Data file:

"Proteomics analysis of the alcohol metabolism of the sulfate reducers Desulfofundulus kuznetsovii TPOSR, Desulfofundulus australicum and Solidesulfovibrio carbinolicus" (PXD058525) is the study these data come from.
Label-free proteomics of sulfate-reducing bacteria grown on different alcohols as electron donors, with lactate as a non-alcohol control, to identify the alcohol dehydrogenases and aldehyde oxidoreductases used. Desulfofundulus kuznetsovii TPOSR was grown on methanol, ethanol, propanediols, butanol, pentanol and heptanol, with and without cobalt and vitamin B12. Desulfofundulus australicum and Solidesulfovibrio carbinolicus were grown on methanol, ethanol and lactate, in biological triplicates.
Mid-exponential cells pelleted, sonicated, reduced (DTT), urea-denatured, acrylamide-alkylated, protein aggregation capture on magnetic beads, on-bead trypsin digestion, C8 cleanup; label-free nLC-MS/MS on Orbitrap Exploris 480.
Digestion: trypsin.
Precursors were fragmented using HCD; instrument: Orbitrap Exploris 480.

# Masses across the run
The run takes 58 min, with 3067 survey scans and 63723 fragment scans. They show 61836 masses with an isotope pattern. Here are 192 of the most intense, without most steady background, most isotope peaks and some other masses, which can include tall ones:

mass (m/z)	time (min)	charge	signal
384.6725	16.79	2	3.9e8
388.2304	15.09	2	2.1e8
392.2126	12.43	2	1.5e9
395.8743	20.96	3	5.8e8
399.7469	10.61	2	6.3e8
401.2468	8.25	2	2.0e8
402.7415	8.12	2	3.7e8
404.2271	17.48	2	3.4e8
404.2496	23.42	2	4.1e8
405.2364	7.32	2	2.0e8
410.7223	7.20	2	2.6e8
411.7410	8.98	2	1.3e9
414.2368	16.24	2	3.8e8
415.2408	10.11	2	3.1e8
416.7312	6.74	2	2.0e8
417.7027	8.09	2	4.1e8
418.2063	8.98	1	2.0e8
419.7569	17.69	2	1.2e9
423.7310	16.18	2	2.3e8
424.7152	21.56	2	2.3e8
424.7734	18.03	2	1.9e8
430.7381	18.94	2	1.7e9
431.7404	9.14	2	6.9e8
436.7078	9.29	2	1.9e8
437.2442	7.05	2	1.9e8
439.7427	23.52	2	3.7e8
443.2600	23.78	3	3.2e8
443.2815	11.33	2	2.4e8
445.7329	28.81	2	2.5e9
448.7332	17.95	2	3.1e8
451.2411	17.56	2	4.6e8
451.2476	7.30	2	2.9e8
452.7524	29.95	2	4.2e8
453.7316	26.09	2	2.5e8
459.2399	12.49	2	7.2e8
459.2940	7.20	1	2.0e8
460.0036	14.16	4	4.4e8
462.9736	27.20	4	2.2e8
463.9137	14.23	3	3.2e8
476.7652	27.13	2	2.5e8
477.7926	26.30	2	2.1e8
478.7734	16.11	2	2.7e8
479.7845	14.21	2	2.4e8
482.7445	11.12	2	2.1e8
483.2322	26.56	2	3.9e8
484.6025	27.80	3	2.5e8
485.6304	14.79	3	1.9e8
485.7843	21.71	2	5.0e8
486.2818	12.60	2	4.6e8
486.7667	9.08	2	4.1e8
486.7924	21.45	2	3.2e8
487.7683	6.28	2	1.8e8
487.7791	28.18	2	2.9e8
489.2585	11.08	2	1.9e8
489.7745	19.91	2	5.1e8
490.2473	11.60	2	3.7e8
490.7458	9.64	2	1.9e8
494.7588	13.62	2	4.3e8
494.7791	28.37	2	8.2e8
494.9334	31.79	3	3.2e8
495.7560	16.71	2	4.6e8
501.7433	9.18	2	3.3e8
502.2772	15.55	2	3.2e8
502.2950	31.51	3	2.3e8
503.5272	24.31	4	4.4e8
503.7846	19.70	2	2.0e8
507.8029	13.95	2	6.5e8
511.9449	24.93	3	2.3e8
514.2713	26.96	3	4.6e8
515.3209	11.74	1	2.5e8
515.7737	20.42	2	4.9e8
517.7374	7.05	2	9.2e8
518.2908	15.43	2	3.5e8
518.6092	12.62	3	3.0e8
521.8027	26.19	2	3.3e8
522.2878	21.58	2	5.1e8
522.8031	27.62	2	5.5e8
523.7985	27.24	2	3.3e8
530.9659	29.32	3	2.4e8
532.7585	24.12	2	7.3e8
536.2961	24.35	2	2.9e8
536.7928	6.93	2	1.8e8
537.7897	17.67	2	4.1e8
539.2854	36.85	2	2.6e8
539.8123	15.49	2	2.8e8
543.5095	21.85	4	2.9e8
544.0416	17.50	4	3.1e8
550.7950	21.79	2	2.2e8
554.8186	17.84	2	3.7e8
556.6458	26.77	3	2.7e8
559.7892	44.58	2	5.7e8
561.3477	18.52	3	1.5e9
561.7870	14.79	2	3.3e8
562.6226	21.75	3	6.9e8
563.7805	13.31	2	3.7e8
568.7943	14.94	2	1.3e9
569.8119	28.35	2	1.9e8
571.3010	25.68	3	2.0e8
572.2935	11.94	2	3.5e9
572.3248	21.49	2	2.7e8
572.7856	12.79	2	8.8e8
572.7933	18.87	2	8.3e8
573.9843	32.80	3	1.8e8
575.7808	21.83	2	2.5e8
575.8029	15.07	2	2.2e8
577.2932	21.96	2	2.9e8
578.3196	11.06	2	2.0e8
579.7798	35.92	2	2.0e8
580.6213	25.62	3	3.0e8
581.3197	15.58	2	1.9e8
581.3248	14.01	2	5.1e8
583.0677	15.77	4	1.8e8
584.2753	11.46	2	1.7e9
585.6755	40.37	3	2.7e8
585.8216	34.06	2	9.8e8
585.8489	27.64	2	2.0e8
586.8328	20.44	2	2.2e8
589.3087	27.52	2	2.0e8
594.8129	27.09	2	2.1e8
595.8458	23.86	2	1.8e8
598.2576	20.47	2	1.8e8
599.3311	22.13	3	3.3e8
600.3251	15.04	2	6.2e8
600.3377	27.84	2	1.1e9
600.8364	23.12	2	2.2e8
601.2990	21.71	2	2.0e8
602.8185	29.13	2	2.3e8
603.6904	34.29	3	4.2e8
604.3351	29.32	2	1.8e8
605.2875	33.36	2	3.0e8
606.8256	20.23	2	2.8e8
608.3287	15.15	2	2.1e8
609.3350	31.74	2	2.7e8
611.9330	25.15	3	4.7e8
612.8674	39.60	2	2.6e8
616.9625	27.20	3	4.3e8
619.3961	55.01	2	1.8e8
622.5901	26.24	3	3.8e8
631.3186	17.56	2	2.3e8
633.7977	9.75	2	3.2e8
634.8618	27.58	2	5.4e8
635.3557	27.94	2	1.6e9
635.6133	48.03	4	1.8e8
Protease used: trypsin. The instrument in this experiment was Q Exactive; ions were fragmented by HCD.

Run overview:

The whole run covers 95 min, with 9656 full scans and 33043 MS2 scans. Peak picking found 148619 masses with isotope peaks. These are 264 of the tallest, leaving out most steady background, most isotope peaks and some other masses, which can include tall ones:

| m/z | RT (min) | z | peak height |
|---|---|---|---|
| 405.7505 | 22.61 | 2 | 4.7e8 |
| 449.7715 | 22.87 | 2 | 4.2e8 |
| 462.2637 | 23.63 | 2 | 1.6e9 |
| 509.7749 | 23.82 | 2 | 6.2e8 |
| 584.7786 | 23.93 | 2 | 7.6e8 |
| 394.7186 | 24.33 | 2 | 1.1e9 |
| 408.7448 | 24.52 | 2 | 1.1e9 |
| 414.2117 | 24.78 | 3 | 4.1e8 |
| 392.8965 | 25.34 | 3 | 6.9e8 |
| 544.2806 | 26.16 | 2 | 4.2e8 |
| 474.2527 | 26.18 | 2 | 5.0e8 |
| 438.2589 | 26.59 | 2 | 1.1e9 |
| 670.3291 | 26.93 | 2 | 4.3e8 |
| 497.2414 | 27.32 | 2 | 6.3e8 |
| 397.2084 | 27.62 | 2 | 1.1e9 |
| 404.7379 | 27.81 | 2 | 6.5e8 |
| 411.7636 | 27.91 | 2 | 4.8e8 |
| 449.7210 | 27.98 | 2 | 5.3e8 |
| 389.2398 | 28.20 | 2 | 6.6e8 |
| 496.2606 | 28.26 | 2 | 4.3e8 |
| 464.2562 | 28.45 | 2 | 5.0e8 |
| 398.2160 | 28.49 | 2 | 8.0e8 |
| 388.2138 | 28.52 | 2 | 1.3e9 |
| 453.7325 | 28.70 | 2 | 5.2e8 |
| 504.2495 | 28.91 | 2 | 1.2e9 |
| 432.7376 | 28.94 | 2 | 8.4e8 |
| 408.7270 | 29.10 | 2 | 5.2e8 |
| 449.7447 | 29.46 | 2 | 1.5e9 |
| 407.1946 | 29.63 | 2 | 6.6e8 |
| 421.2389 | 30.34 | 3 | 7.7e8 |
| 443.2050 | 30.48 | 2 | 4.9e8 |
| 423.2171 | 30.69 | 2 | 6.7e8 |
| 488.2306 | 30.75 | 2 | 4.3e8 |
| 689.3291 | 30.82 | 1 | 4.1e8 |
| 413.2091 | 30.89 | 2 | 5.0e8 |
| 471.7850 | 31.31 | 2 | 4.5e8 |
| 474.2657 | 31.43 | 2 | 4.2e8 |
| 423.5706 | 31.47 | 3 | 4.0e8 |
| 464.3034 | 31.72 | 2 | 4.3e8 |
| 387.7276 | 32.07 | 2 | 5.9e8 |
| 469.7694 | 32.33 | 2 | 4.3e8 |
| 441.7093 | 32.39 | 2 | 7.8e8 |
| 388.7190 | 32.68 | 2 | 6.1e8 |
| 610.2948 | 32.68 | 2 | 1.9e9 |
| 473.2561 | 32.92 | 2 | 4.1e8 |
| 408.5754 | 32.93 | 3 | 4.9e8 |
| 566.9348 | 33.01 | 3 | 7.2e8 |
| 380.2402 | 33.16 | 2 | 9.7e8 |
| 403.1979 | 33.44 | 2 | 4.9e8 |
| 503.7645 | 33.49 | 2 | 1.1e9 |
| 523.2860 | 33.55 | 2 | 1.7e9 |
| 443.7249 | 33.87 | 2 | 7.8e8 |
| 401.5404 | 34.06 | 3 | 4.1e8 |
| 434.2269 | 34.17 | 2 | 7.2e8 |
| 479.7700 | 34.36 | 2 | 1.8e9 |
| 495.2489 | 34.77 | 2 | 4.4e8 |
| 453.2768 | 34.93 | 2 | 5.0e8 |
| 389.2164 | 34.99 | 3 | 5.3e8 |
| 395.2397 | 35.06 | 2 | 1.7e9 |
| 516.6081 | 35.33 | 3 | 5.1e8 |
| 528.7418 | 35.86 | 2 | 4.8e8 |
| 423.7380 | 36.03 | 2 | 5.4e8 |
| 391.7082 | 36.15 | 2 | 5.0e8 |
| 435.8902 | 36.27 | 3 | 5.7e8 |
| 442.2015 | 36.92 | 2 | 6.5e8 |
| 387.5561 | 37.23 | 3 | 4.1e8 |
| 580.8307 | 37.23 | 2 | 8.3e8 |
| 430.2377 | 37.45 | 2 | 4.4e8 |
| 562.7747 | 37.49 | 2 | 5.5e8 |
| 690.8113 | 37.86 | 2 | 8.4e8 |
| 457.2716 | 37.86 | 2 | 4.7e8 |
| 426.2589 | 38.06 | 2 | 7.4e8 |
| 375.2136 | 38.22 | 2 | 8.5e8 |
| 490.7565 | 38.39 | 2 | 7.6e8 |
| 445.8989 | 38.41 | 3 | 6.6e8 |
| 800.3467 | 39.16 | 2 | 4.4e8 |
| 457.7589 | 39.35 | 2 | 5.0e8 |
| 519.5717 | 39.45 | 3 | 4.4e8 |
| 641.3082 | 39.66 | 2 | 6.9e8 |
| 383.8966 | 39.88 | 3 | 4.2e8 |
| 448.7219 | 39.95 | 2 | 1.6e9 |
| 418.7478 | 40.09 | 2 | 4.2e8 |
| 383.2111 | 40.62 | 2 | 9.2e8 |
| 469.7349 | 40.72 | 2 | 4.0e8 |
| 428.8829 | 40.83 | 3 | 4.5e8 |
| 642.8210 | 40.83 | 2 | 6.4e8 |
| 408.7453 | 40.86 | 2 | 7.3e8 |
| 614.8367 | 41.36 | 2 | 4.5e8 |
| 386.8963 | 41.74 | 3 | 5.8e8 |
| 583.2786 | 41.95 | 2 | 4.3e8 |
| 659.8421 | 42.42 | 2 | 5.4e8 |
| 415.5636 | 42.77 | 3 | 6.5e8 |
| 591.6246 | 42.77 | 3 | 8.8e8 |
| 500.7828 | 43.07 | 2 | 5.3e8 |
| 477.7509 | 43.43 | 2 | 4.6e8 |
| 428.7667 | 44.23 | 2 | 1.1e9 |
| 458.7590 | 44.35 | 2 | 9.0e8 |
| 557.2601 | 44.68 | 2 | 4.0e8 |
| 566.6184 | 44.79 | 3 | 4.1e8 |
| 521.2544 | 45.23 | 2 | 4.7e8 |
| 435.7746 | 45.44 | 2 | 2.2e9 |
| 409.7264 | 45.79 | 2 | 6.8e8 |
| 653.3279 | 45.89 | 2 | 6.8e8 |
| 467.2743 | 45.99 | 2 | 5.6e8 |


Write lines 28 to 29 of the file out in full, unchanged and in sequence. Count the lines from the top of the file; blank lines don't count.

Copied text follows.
424.7152	21.56	2	2.3e8
424.7734	18.03	2	1.9e8